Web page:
3. Lieberman is notorious for his autocratic style. Is this still Lieberman's party or does it belong to its MK's (I won't even ask if it belongs to its voters - unfortunately, no party in Israel does)?

As I said, I am open to voting for just about any party to the right of the Likud. Stay tuned to hear about more of them.


At 7:17 PM, Blogger NormanF said...

Carl - I'm not keen on a Palestinian reichlet that does not get rid of Israel large Arab Fifth Column minority. I want a homogeneous Jewish State. Not one where the Arabs can breed and eventually outvote Jews and democratically bring an end to the Jewish State. So yes, all of them over there and all the Jews over here is a workable formula. Israel should leave the Arabs to manage their own affairs - it will be her problem only if they don't leave Israel alone.

Israel needs to be a distinctively Jewish State. Not a post-Zionist state - not a normal nation but a Jewish State in the full sense of the term. Obviously, if Israeli politicians no longer have to pander to the Arab vote that will be easier to achieve and to defend. So that logically flows from the first premise.

Keeping both objectives in mind, the immediate task of Land Of Israel voters is to vote for parties to the right of the Likud. Make sure they hold the balance of power in the next government so Bibi cannot go into his preferred coalition with Kadima and Labor.

That brings me to my final point. Disentangling the Arabs from Israel and creating a truly Jewish State is a mammoth undertaking. The problem is today's generation of marshmallow politicians in Israel do not have what it takes to ensure Israel's survival. By that I mean measures that keep Israel Jewish both by adding more Jews to the population mix and ensuring the Arabs fulfilling their dreams of ruling themselves elsewhere. It would be ideal if Meir Kahane's vision of transferring the Arabs out of the complete Eretz Israel could be realized but the world would never allow it... the best that can be done is to sort out the two peoples within Eretz Israel and hope things work out down the road for the best.

At 9:13 PM, Anonymous Anonymous said...

Hello Carl,

I see you intend to forward me this post. It looks like I found you first! Thank you for the kind mention.

I do encourage everyone to attend AND to challenge the speakers (respectfully of course).

To address your points:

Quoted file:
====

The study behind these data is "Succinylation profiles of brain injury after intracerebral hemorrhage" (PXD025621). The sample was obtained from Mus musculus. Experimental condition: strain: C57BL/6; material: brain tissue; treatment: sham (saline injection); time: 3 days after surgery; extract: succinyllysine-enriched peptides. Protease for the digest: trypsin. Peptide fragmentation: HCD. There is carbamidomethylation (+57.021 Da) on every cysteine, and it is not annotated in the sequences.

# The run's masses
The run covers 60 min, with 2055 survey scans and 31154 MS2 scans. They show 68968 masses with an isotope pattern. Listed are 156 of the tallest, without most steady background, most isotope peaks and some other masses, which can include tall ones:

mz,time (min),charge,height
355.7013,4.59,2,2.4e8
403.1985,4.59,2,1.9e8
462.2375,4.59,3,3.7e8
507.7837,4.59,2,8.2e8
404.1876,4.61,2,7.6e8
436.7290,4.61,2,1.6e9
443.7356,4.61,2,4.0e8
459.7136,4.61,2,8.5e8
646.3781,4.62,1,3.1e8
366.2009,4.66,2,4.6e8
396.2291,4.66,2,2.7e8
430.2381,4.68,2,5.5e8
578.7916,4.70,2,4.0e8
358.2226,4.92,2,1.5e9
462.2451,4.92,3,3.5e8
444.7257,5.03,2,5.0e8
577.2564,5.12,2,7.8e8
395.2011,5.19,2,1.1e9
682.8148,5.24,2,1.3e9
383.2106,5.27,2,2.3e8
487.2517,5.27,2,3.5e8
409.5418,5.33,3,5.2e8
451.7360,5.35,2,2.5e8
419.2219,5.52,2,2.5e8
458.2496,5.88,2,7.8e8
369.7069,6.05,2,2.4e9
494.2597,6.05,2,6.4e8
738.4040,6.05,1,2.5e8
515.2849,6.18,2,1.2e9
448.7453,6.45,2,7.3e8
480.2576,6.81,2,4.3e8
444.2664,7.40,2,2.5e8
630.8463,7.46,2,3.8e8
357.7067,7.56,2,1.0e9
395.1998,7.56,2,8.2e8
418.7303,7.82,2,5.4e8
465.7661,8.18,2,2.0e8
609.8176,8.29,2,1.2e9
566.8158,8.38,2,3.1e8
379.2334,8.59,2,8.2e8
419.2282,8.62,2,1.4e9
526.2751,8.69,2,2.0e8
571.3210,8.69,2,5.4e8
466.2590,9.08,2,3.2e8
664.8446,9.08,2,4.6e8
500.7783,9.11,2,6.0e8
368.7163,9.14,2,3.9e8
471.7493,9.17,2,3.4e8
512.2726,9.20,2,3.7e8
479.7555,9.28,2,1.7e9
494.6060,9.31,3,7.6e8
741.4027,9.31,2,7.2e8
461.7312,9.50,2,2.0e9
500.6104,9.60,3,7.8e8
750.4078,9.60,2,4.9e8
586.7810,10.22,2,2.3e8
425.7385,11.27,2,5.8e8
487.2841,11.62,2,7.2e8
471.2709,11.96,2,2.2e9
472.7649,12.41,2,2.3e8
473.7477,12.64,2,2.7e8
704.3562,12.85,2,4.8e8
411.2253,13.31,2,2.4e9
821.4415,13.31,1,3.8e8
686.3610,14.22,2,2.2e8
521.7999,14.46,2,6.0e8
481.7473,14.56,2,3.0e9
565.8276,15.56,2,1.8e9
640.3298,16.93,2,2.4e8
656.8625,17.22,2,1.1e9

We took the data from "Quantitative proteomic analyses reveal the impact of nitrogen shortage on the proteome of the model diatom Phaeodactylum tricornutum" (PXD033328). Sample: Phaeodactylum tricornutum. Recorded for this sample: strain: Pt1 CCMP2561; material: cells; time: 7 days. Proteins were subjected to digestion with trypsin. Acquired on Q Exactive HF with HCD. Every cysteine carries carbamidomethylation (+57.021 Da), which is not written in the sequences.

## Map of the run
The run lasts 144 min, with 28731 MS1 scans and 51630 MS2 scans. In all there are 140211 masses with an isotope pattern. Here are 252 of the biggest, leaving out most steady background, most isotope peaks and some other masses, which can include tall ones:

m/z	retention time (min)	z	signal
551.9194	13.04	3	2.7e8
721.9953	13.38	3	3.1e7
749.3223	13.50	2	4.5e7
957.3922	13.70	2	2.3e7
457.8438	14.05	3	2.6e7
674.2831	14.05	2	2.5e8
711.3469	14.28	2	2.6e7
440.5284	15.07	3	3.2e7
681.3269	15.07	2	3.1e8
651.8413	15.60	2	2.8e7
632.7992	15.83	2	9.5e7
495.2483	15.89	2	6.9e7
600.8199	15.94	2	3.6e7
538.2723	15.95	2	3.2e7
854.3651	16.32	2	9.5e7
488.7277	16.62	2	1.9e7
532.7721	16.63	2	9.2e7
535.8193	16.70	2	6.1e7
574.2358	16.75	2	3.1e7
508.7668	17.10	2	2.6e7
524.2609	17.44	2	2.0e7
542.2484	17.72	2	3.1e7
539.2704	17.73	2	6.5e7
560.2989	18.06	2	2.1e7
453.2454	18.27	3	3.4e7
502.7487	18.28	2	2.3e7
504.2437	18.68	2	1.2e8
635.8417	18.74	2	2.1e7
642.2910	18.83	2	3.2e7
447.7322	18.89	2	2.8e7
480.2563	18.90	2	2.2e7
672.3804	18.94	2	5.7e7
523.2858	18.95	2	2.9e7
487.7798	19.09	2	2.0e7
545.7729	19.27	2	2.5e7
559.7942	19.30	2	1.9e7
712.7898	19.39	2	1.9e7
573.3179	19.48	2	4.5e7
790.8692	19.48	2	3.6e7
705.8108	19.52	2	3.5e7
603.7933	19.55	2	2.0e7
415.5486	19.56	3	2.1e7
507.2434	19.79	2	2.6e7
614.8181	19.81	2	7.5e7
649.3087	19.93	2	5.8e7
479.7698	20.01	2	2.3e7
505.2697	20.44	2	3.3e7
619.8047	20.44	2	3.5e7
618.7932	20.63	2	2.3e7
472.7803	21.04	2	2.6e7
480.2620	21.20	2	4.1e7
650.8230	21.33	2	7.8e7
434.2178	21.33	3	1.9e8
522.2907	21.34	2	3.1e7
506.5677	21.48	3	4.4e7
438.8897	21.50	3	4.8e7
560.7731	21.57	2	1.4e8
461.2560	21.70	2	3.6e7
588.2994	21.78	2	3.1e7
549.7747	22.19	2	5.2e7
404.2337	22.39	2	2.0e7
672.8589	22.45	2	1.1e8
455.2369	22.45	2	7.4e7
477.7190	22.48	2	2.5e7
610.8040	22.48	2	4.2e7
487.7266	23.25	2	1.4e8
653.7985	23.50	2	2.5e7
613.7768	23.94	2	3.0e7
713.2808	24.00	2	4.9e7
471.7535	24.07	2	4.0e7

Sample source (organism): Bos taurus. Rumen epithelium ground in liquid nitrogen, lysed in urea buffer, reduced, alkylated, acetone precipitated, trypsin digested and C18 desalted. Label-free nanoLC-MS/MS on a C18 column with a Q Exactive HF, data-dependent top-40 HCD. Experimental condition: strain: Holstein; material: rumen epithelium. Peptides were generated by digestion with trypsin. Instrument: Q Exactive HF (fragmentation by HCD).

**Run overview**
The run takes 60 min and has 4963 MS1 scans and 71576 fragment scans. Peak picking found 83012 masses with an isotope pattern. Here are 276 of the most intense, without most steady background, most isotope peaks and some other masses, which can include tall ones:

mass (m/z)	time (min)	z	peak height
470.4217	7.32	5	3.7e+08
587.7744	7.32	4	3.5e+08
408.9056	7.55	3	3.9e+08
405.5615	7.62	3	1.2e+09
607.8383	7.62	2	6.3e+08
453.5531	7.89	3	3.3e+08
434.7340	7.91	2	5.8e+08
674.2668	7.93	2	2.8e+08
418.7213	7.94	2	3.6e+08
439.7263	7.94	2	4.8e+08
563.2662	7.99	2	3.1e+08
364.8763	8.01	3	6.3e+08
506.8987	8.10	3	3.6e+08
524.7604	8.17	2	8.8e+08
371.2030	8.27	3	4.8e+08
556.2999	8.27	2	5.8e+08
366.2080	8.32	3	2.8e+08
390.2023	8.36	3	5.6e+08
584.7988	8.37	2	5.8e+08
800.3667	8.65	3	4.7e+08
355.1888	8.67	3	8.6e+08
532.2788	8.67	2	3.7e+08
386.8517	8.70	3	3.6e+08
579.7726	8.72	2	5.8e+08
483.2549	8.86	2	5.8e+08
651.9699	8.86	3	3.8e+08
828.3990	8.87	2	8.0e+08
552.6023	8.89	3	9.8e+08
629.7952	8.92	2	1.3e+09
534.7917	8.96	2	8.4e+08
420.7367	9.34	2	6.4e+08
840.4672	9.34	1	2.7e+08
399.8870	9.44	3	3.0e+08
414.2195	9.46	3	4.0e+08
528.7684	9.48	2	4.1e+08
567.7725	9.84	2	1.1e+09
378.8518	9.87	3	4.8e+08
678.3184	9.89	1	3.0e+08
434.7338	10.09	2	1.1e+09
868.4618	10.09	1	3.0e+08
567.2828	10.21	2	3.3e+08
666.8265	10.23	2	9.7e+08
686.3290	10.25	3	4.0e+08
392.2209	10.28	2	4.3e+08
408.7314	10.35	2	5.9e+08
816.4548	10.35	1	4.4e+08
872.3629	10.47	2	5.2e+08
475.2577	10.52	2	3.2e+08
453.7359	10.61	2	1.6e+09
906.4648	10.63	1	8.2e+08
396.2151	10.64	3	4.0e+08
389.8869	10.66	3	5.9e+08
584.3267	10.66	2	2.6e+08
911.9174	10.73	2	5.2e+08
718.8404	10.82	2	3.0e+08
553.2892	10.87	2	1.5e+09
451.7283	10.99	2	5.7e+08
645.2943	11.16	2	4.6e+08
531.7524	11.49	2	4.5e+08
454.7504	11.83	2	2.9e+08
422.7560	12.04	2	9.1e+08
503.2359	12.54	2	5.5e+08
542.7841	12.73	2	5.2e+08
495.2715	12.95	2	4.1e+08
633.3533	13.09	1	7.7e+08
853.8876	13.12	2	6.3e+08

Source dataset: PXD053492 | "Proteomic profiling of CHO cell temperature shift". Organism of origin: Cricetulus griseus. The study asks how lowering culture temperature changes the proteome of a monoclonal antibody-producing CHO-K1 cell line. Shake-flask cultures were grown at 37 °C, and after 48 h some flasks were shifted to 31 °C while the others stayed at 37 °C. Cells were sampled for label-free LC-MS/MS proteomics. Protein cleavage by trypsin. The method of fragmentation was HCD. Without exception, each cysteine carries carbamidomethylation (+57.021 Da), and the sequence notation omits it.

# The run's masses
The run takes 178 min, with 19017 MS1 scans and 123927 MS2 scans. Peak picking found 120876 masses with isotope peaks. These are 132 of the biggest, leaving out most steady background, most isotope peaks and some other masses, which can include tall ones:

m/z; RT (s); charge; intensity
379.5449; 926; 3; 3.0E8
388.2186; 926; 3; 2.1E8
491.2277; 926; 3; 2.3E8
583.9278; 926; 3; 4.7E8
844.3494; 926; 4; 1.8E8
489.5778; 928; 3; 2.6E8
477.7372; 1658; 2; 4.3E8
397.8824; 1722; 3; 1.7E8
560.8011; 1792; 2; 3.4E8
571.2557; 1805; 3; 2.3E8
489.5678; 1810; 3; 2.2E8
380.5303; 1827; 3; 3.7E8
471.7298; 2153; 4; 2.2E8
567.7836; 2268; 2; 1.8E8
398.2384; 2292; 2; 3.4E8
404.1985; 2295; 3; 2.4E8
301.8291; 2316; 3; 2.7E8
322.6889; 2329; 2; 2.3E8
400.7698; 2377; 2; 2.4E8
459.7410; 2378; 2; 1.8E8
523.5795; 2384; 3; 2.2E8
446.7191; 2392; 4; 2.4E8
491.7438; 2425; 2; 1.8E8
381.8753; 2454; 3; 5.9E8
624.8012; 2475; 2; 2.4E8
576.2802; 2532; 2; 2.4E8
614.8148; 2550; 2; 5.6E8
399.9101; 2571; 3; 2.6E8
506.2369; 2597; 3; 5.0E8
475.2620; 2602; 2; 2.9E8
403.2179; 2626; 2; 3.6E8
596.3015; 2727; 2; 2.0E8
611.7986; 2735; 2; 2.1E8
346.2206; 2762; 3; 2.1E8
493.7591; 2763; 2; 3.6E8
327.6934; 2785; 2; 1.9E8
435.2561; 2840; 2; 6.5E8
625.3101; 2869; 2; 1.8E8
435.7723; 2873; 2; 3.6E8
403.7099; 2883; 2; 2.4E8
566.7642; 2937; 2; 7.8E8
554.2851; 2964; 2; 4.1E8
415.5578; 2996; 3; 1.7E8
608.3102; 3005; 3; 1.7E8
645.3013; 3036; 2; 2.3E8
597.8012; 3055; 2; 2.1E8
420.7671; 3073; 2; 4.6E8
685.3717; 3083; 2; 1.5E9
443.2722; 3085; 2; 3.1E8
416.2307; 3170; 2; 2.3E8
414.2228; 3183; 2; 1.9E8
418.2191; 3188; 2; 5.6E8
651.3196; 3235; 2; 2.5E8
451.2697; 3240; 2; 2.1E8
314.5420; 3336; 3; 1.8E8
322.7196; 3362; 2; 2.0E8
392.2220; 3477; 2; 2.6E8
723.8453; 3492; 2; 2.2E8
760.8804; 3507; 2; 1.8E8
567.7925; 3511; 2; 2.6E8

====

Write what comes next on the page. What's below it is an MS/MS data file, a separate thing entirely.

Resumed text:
1. The plan you describe is in our platform as our requirements that if Israel were to give the arabs some autonomy, we would INSIST that they take Israeli Arabs with them. It is also explicitly stated in our platform that we will not allow any deal to take place with any terrorist entity, including HAmas, Fatah or any member group of the PLO. I think that this safely guarantees that no land swap will be made in the foreseeable future. A vote for us in this election will help end the "Land for Peace" catastrophe and increase building in Yehuda (Lieberman lives there!), Shomron, the Golan and Eastern Jerusalem. Lieberman has already demanded that Stas Mesizhnekov receive the construction and housing portfolio so that we can begin the approval process for as yet unauthorized new towns.

2. Yisrael beytenu is not a religious party but has a religious MK (David Rotem) and myself on the list. We believe that (a) State religious institutions should be in the hands of Religious Zionist Rabbis (such as Tsohar Rabbis). (b) That an accomodation must be reached between the religious and secular public. It cannot be argued that Israel is ready to be an halachic state. King Hizkiyahu tried to force studying in Batei Midrashot and every kid in Israel new the intricate laws of purity. However, the very next generation turned to the ashera of King Menashe and by the time Yoshiahu was king (less than 60 years later) no one recognized a Torah! We believe that every Israeli child must be aware of his or her heritage of both Judaism and Zionism, but we feel that allowing for differences will prevent the type of backlash whioch spawned Menashe, Shulamit Aloni and Tommy Lapid.

3. Lieberman has firm control in the party - is that bad? All of the people on the list take my phonecalls. We do each other favors and no one is ostracized like Moshe Feiglin was. Lieberman's unchallenged leadership gives Yisrael Beytenu clear direction to accomplish its goals. However, Uzi Landau is highly respected - he has rebelled against his leader on principle before (as has Lieberman, regarding the Hevron agreement). I led a charge of party activists to force Lieberman to resign from Olmert's government, but instead of being branded a "rebel" I was promoted on the party list.

I am sorry you will be otherwise occupied, but feel free to e-mail me at beytenuanglos@gmail.com if you (or other readers) want to continue thsi line of conversation. And to repeat, This thursday, 8pm at the Shalom Hotel in Jerusalem, our candidates will speak and take questions without shying away!